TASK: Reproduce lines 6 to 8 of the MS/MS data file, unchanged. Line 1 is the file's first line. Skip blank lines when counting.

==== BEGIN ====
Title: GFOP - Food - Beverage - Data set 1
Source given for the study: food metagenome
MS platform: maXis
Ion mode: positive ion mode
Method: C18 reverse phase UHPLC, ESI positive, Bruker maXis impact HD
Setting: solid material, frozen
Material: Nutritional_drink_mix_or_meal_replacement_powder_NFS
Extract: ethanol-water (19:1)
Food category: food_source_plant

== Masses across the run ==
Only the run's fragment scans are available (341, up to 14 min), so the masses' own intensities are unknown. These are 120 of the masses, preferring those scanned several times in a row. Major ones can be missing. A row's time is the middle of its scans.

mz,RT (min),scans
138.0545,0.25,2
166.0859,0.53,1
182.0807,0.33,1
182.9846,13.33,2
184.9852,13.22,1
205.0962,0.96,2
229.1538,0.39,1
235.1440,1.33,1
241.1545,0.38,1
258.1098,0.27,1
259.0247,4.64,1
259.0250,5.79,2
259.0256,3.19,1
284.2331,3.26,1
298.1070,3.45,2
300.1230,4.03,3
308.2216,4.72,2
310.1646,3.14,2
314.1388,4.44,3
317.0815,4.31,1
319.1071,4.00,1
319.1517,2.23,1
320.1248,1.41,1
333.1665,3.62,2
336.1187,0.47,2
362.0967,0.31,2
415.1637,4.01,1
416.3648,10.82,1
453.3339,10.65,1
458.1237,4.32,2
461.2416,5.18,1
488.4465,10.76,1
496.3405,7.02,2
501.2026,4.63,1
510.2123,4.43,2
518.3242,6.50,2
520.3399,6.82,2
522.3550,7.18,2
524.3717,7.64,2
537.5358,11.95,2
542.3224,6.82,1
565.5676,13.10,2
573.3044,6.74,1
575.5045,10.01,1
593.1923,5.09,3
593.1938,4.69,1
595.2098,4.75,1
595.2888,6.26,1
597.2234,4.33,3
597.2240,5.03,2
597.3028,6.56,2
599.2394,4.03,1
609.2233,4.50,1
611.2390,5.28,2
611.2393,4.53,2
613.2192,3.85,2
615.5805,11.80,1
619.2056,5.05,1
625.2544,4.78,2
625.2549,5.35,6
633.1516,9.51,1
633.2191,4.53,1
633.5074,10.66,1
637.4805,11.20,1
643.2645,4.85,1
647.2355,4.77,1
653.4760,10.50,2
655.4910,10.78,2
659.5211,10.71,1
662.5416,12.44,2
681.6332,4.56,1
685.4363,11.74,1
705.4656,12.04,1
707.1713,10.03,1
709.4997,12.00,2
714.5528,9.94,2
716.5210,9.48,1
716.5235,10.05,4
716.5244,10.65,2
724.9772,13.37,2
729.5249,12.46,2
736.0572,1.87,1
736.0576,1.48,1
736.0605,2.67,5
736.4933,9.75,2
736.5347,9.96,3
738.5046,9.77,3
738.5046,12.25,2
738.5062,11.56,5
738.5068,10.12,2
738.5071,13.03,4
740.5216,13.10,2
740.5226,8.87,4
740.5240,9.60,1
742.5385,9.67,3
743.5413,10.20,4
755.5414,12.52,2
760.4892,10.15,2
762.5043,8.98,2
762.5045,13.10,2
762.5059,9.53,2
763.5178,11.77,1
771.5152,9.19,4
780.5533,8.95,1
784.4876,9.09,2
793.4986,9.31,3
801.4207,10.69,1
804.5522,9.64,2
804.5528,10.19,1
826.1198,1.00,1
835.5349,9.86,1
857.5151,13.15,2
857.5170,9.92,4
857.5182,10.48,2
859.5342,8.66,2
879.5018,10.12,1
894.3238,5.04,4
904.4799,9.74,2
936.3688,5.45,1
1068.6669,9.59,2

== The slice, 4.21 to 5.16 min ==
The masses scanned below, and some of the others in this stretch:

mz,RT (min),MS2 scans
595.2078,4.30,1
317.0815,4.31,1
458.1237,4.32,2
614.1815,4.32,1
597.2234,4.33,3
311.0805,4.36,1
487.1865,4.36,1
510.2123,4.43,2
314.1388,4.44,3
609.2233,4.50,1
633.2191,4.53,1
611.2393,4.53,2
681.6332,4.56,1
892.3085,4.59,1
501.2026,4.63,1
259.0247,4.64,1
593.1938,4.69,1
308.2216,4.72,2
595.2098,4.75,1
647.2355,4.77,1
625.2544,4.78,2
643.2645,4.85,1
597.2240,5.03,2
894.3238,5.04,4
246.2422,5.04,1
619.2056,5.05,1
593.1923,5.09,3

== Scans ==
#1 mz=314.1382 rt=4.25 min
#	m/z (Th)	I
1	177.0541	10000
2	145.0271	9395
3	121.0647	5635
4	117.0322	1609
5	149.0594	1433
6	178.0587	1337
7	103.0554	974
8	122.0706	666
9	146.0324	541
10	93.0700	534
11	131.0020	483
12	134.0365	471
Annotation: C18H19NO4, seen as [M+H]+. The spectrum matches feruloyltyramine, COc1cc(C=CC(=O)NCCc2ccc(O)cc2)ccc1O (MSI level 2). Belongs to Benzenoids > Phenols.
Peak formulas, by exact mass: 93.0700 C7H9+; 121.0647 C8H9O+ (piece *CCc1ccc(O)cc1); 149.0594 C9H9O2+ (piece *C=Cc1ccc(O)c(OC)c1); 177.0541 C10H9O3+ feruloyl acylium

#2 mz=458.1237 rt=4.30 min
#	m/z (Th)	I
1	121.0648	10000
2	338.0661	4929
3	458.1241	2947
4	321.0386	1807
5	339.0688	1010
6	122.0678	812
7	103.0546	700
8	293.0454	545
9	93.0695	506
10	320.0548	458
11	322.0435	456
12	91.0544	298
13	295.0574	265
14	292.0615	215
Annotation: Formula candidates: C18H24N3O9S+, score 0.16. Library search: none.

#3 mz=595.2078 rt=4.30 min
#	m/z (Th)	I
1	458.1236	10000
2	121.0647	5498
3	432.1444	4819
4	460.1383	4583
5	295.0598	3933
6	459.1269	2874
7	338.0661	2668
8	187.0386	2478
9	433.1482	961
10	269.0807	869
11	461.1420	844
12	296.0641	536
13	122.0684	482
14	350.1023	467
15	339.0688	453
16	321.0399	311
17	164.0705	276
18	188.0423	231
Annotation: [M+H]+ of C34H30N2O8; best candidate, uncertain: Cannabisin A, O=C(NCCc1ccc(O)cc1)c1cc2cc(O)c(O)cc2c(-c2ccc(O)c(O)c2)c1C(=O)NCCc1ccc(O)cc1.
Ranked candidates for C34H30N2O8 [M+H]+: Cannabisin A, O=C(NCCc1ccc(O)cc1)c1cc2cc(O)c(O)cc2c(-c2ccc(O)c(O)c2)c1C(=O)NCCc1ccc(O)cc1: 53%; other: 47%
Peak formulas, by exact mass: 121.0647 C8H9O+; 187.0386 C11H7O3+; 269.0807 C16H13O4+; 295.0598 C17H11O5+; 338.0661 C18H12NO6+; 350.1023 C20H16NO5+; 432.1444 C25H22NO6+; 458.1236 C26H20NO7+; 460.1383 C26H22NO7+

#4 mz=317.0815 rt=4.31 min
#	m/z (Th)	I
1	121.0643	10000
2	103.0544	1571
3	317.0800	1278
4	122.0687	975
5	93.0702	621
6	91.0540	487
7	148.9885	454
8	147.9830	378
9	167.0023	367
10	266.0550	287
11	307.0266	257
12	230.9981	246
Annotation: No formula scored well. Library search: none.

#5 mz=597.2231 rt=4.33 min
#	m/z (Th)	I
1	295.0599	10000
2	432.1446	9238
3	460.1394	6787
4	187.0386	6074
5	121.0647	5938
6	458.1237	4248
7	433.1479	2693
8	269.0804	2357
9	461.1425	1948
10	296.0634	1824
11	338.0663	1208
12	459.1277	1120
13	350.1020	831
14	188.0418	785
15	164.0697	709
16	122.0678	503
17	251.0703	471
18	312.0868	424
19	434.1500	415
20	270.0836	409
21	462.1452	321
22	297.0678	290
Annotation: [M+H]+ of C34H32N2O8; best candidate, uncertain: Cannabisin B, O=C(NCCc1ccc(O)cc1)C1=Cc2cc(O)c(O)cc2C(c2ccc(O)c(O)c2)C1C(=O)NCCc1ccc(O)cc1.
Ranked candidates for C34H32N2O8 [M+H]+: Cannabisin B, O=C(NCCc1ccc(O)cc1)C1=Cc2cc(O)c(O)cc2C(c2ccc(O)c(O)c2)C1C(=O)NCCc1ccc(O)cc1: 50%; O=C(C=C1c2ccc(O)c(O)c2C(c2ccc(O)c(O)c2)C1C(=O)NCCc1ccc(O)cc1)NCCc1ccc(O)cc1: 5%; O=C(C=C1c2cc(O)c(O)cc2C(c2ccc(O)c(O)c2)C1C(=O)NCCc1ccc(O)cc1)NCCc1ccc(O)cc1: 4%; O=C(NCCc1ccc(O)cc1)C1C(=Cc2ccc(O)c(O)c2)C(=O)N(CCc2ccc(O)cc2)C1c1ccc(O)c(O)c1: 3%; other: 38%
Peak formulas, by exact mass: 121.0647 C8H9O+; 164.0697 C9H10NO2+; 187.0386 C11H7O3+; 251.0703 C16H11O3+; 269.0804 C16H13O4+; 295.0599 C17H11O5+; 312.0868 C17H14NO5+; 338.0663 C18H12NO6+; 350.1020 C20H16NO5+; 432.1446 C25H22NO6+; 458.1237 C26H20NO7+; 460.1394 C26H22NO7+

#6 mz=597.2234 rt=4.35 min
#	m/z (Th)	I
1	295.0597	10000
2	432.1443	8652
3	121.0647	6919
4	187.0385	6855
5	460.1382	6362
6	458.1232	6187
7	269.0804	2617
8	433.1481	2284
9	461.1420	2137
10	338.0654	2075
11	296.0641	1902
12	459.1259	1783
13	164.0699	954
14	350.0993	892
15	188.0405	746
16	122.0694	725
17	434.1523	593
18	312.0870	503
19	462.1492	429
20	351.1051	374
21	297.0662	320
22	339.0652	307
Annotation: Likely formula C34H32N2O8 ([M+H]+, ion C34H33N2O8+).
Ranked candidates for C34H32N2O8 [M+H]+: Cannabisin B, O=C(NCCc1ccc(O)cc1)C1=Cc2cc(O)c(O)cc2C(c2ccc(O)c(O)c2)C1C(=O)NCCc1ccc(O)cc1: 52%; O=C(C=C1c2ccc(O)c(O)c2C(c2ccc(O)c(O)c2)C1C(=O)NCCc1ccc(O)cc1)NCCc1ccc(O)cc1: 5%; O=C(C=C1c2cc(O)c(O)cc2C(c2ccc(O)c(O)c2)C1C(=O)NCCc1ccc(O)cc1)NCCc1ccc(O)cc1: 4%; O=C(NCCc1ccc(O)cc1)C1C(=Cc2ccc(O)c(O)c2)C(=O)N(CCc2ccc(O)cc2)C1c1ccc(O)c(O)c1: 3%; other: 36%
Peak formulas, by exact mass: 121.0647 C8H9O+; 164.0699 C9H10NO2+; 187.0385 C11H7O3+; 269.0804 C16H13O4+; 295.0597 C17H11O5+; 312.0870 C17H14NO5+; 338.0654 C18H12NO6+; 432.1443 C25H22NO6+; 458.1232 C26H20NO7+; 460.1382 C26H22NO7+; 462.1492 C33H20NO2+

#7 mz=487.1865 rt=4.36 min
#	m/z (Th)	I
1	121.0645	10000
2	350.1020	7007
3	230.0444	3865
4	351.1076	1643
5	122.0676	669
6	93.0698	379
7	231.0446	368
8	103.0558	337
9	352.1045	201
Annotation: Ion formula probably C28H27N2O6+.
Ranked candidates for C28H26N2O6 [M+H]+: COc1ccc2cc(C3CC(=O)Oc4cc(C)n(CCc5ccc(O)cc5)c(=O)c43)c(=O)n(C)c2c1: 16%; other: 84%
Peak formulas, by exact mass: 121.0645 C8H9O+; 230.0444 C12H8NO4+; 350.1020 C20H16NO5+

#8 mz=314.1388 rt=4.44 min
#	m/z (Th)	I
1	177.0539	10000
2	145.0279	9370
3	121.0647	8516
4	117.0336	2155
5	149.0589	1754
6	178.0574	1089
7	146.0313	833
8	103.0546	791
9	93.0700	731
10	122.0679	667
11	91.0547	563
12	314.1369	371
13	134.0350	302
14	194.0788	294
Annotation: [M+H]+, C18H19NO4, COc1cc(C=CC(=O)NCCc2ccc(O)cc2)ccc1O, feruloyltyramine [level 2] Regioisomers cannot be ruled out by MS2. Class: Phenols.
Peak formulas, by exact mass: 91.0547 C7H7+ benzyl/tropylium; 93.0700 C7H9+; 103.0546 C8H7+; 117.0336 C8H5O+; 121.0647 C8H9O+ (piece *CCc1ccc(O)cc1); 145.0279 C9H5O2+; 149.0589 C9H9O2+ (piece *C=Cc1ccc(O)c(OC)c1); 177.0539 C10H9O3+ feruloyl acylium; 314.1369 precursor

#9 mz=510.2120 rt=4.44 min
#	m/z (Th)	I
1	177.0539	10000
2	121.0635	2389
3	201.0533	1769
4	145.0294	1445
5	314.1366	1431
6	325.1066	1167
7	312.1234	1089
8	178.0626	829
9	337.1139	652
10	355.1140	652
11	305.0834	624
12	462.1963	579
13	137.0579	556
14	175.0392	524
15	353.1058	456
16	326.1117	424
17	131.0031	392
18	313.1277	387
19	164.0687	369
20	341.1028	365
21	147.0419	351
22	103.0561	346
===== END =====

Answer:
Setting: solid material, frozen
Material: Nutritional_drink_mix_or_meal_replacement_powder_NFS
Extract: ethanol-water (19:1)